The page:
Saima has written for The Times,Guardian and Independent. Her essay for It's Not About the Burqa (Picador) appeared in Guardian Weekend and received over 250,000 hits online in two days. She has also contributed to the anthology The Best, Most Awful Job: Twenty Mothers Talk Honestly About Motherhood. Saima grew up in Bradford and now lives in London.

Twitter @SaimaMir #TheKhan





Saima Mir's event at the festival is on the 25th September

For more information click here

For tickets to the event click  DESIblitz

Thursday 16 September 2021

πŸ“– Book Nostalgia ~ Love Story by Erich Segal


I'm really privileged to read so many latest release books which are so current they haven't even hit the book store shelves that I forget about the books which have influenced my reading over the years.

So, welcome to my mid-month Book Nostalgia feature where I'm allowing myself the luxury of going back in time with some of my favourite reads.

Let's wallow in book memories...

1970 edition

Oliver Barrett IV went to Harvard and Jenny Cavilleri to Radcliffe. He was rich, she was poor. 

He was sporty, she played music.

But they fell in love

This is their story.

Love Story was originally adapted as a screen play and then picked up by Paramount Pictures. The author, Erich Segal was asked to write the play into a novel as a preview for the film, and so, Love Story, all 127 pages of it, was published to coincide with Valentine's Day in 1970. It became a publishing phenomenon spending 41 weeks on the New York Times Bestseller list. 

This book came to my notice when the movie, starring Ryan O'Neal and Ali MacGraw, became a box office sensation. After its general release in the UK, I went to see the film with friends from school and my lasting memory is of sitting in a darkened cinema on a summer afternoon watching this tragic tale unfold. It is the first film that made me cry and the only film that I have watched twice back to back on the same afternoon, in the same cinema! It's also the first grown up book I bought for myself.

I was already familiar with Ryan O'Neal having been a teen fan of the American daytime drama Peyton Place in which O'Neal had a starring role but it was Love Story which catapulted this charismatic young actor into the hearts of millions. Safe to say Love Story remains one of the highest grossing films of all time.

Segal's original idea, became THE film of the early seventies, and the book, despite it's small size, has become a publishing giant and is definitely a case of less is more. The story which is simplicity itself is a classic tale of boy meets girl. They meet at college, fall in love, marry against the odds and just when they have struggled through hardships and are facing a more settled future, tragedy strikes at the very heart of the novel. The book has remained in print since the day it was published, and sadly, after a couple of house moves, I lost my original, well-thumbed copy but I quickly replaced it with a new copy in 1987. I've lost count of the amount of times I've read it and it remains one of my favourite stories of all time.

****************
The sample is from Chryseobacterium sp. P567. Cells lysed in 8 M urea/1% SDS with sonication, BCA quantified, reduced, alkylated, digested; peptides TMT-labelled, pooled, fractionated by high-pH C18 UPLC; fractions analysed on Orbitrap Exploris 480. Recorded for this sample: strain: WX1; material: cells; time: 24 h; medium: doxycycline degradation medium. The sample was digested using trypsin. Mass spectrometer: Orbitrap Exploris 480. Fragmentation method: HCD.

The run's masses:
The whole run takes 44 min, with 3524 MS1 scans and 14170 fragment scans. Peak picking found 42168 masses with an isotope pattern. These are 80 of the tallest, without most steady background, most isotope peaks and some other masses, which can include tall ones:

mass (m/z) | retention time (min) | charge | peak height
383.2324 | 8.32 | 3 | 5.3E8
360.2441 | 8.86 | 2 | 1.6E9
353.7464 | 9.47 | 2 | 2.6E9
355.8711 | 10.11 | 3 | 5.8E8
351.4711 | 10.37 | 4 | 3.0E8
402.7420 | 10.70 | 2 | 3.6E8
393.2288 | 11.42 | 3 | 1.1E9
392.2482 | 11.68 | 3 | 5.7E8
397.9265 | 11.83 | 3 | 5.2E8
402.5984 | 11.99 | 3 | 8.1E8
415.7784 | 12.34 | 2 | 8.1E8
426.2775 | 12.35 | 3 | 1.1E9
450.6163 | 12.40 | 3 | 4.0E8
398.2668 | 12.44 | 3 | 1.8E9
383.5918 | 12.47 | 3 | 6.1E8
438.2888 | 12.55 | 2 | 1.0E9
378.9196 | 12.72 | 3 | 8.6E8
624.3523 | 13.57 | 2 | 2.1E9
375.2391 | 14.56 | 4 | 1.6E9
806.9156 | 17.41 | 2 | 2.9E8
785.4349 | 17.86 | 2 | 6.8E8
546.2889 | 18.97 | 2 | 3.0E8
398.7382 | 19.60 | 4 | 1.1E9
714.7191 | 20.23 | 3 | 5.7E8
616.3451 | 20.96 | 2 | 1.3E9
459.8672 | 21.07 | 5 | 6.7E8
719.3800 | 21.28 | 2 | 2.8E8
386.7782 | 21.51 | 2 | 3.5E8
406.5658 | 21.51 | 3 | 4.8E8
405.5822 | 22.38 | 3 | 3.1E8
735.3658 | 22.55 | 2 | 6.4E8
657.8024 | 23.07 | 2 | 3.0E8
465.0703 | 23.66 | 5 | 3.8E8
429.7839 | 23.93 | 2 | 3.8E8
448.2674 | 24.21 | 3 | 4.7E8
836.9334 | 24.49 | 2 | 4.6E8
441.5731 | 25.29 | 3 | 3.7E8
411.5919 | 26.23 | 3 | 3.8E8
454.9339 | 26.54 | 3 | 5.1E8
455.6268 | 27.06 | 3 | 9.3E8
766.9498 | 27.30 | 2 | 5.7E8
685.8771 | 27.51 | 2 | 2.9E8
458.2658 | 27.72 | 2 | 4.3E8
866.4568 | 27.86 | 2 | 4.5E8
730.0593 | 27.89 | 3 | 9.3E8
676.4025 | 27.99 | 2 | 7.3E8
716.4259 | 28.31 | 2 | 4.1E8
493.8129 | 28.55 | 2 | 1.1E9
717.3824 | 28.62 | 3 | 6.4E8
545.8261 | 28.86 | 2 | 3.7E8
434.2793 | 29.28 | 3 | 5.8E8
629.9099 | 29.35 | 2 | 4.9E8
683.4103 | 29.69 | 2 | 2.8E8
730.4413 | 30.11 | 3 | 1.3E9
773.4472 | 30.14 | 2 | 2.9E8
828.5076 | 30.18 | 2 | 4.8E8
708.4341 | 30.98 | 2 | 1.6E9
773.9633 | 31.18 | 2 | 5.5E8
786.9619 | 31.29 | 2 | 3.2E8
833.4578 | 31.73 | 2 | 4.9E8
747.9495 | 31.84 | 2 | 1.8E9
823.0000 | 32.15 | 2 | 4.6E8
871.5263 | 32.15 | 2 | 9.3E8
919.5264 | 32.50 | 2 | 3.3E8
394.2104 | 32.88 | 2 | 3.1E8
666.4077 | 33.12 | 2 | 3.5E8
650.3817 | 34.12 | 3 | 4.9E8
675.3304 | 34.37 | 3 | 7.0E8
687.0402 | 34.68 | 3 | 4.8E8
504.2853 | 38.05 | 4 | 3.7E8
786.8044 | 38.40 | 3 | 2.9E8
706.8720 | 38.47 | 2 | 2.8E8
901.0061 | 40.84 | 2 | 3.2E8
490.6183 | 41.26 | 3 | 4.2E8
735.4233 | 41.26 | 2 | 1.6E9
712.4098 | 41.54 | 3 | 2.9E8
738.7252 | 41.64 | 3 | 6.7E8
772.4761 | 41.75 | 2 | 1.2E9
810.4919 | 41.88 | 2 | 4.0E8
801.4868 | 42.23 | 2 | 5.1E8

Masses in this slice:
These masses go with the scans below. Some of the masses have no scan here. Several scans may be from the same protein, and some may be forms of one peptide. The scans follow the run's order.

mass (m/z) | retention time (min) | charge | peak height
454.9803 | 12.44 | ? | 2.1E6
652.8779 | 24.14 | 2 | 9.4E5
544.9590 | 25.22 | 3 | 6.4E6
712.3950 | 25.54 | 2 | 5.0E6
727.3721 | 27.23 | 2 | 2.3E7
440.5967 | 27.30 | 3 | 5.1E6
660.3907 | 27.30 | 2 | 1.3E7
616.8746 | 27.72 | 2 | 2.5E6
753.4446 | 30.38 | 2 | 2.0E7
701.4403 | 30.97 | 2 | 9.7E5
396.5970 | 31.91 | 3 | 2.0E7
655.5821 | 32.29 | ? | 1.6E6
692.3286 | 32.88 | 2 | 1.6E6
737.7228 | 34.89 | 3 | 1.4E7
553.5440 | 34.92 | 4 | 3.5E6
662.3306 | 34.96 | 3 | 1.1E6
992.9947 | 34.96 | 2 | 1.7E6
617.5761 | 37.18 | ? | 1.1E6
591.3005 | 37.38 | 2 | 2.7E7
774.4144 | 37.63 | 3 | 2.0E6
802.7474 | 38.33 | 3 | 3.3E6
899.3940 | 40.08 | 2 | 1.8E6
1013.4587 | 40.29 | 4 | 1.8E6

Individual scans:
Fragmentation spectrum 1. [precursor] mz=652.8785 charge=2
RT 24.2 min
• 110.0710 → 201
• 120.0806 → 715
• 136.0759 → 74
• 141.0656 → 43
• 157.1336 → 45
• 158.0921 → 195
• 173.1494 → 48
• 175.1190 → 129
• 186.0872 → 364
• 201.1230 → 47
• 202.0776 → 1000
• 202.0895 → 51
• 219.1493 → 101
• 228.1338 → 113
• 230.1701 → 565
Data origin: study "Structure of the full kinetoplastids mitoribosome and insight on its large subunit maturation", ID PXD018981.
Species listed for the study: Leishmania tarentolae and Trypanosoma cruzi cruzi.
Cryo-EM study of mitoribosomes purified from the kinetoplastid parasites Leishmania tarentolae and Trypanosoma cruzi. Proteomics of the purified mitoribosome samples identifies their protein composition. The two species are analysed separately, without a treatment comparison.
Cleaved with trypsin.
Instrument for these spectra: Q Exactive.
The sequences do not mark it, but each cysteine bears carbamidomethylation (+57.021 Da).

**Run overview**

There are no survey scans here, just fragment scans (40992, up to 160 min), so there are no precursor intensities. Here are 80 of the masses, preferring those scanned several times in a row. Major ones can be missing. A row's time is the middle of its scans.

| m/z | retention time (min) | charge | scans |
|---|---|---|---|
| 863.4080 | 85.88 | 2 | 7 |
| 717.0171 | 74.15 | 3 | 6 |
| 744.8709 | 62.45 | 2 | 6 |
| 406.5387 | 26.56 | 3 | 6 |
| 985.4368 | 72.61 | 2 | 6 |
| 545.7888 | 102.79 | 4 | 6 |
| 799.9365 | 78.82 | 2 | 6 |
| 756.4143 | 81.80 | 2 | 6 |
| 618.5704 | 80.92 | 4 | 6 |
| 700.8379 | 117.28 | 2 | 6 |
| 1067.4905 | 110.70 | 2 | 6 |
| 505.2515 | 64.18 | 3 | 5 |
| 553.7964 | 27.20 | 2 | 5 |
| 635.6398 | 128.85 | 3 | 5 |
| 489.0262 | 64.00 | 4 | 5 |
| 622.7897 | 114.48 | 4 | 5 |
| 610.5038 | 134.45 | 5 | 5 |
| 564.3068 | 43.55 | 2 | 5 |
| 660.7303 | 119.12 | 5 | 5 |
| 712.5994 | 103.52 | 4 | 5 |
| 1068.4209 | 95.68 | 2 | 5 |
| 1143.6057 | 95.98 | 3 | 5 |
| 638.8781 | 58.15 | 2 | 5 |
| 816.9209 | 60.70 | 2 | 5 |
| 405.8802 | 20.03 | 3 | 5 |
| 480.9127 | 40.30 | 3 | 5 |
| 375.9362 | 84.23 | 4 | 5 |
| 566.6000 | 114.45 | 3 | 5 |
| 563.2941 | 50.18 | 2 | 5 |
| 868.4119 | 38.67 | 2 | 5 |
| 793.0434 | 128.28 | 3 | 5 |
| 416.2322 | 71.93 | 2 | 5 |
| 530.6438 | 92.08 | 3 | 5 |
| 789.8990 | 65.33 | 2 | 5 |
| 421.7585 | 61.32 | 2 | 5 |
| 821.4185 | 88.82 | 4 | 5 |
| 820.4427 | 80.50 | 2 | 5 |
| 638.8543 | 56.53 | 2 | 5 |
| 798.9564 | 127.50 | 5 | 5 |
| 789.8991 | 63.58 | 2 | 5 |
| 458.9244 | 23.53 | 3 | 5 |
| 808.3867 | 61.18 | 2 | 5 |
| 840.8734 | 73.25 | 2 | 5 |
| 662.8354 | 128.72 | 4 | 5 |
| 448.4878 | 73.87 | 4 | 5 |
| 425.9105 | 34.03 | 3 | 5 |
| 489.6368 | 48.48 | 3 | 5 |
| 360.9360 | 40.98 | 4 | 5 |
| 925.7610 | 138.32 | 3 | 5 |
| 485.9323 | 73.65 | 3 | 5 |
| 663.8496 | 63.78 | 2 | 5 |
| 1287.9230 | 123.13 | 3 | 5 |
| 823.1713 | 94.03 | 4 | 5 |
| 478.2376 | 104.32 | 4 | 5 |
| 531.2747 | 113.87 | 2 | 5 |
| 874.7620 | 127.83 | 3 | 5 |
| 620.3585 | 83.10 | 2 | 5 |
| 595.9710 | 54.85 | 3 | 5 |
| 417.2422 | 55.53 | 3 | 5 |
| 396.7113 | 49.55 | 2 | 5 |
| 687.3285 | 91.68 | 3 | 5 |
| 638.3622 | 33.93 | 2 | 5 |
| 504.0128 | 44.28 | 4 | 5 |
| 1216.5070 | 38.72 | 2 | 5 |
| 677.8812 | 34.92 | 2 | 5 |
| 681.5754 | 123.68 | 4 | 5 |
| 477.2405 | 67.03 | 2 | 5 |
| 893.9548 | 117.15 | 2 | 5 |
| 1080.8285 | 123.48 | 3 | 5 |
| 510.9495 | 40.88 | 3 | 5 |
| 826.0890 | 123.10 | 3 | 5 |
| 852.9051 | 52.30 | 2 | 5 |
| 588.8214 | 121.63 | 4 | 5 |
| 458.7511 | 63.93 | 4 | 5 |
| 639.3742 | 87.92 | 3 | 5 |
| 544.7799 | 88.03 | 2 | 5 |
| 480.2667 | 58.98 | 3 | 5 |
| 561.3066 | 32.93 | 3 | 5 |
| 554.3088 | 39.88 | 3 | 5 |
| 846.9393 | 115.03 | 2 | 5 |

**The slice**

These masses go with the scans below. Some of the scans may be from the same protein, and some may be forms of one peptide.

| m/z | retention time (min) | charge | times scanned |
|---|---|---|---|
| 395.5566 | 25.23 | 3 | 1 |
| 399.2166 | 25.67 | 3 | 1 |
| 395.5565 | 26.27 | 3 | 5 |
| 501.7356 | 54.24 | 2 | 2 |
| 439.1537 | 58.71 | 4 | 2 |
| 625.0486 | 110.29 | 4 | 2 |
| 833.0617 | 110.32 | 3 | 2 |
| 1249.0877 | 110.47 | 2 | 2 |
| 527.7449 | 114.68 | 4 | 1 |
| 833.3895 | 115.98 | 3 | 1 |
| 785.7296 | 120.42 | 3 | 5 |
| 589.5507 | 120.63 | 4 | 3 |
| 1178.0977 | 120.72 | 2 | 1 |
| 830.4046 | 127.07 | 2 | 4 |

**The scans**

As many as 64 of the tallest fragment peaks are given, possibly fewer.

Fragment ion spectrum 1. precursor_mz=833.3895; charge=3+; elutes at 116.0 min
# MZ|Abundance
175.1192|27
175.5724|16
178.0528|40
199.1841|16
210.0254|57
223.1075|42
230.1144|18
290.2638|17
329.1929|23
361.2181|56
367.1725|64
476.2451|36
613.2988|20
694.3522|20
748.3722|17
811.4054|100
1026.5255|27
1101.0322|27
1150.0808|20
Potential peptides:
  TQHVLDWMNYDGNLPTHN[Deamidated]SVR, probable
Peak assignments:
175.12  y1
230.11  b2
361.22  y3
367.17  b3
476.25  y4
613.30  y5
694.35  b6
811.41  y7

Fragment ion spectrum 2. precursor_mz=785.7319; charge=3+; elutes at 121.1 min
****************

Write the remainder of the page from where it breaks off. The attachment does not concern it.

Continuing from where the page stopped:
Classic, beautiful, timeless Love Story is the novel which led me, by the hand, into a lifelong love of romantic fiction.

What can you say about a twenty-five year old girl who died? 

That she was beautiful. And brilliant. 

That she loved Mozart and Bach. 

And the Beatles.

And me.

Wednesday 15 September 2021

πŸ“– Blog Tour ~ The Rose Garden by Tracy Rees


Thrilled to be one of the stops on the closing day of this blog tour 

Pan Macmillan
2 September 2021

Thanks to the publishers for my copy of this book

and to Random Things Tours for the invitation to the blog tour

1895. Hampstead, London.

Olive Westallen lives a privileged, if rather lonely, life in her family’s grand Hampstead home. But she has radical plans for the future of her family – plans that will shock the high-society world she inhabits. For her new neighbour, twelve-year-old Ottilie Finch, London is an exciting playground to explore. Her family have recently arrived from Durham, under a cloud of scandal that Otty is blissfully unaware of. The only shadow over her days is her mother’s mysterious illness, which keeps her to her room. When Mabs is offered the chance to become Mrs Finch’s companion, it saves her from a desperate life on the canals. Little does she know that all is not as picture-perfect as it seems. Mabs is about to become tangled in the secrets that chased the Finches from their last home, and trapped in an impossible dilemma .

πŸ“– My thoughts..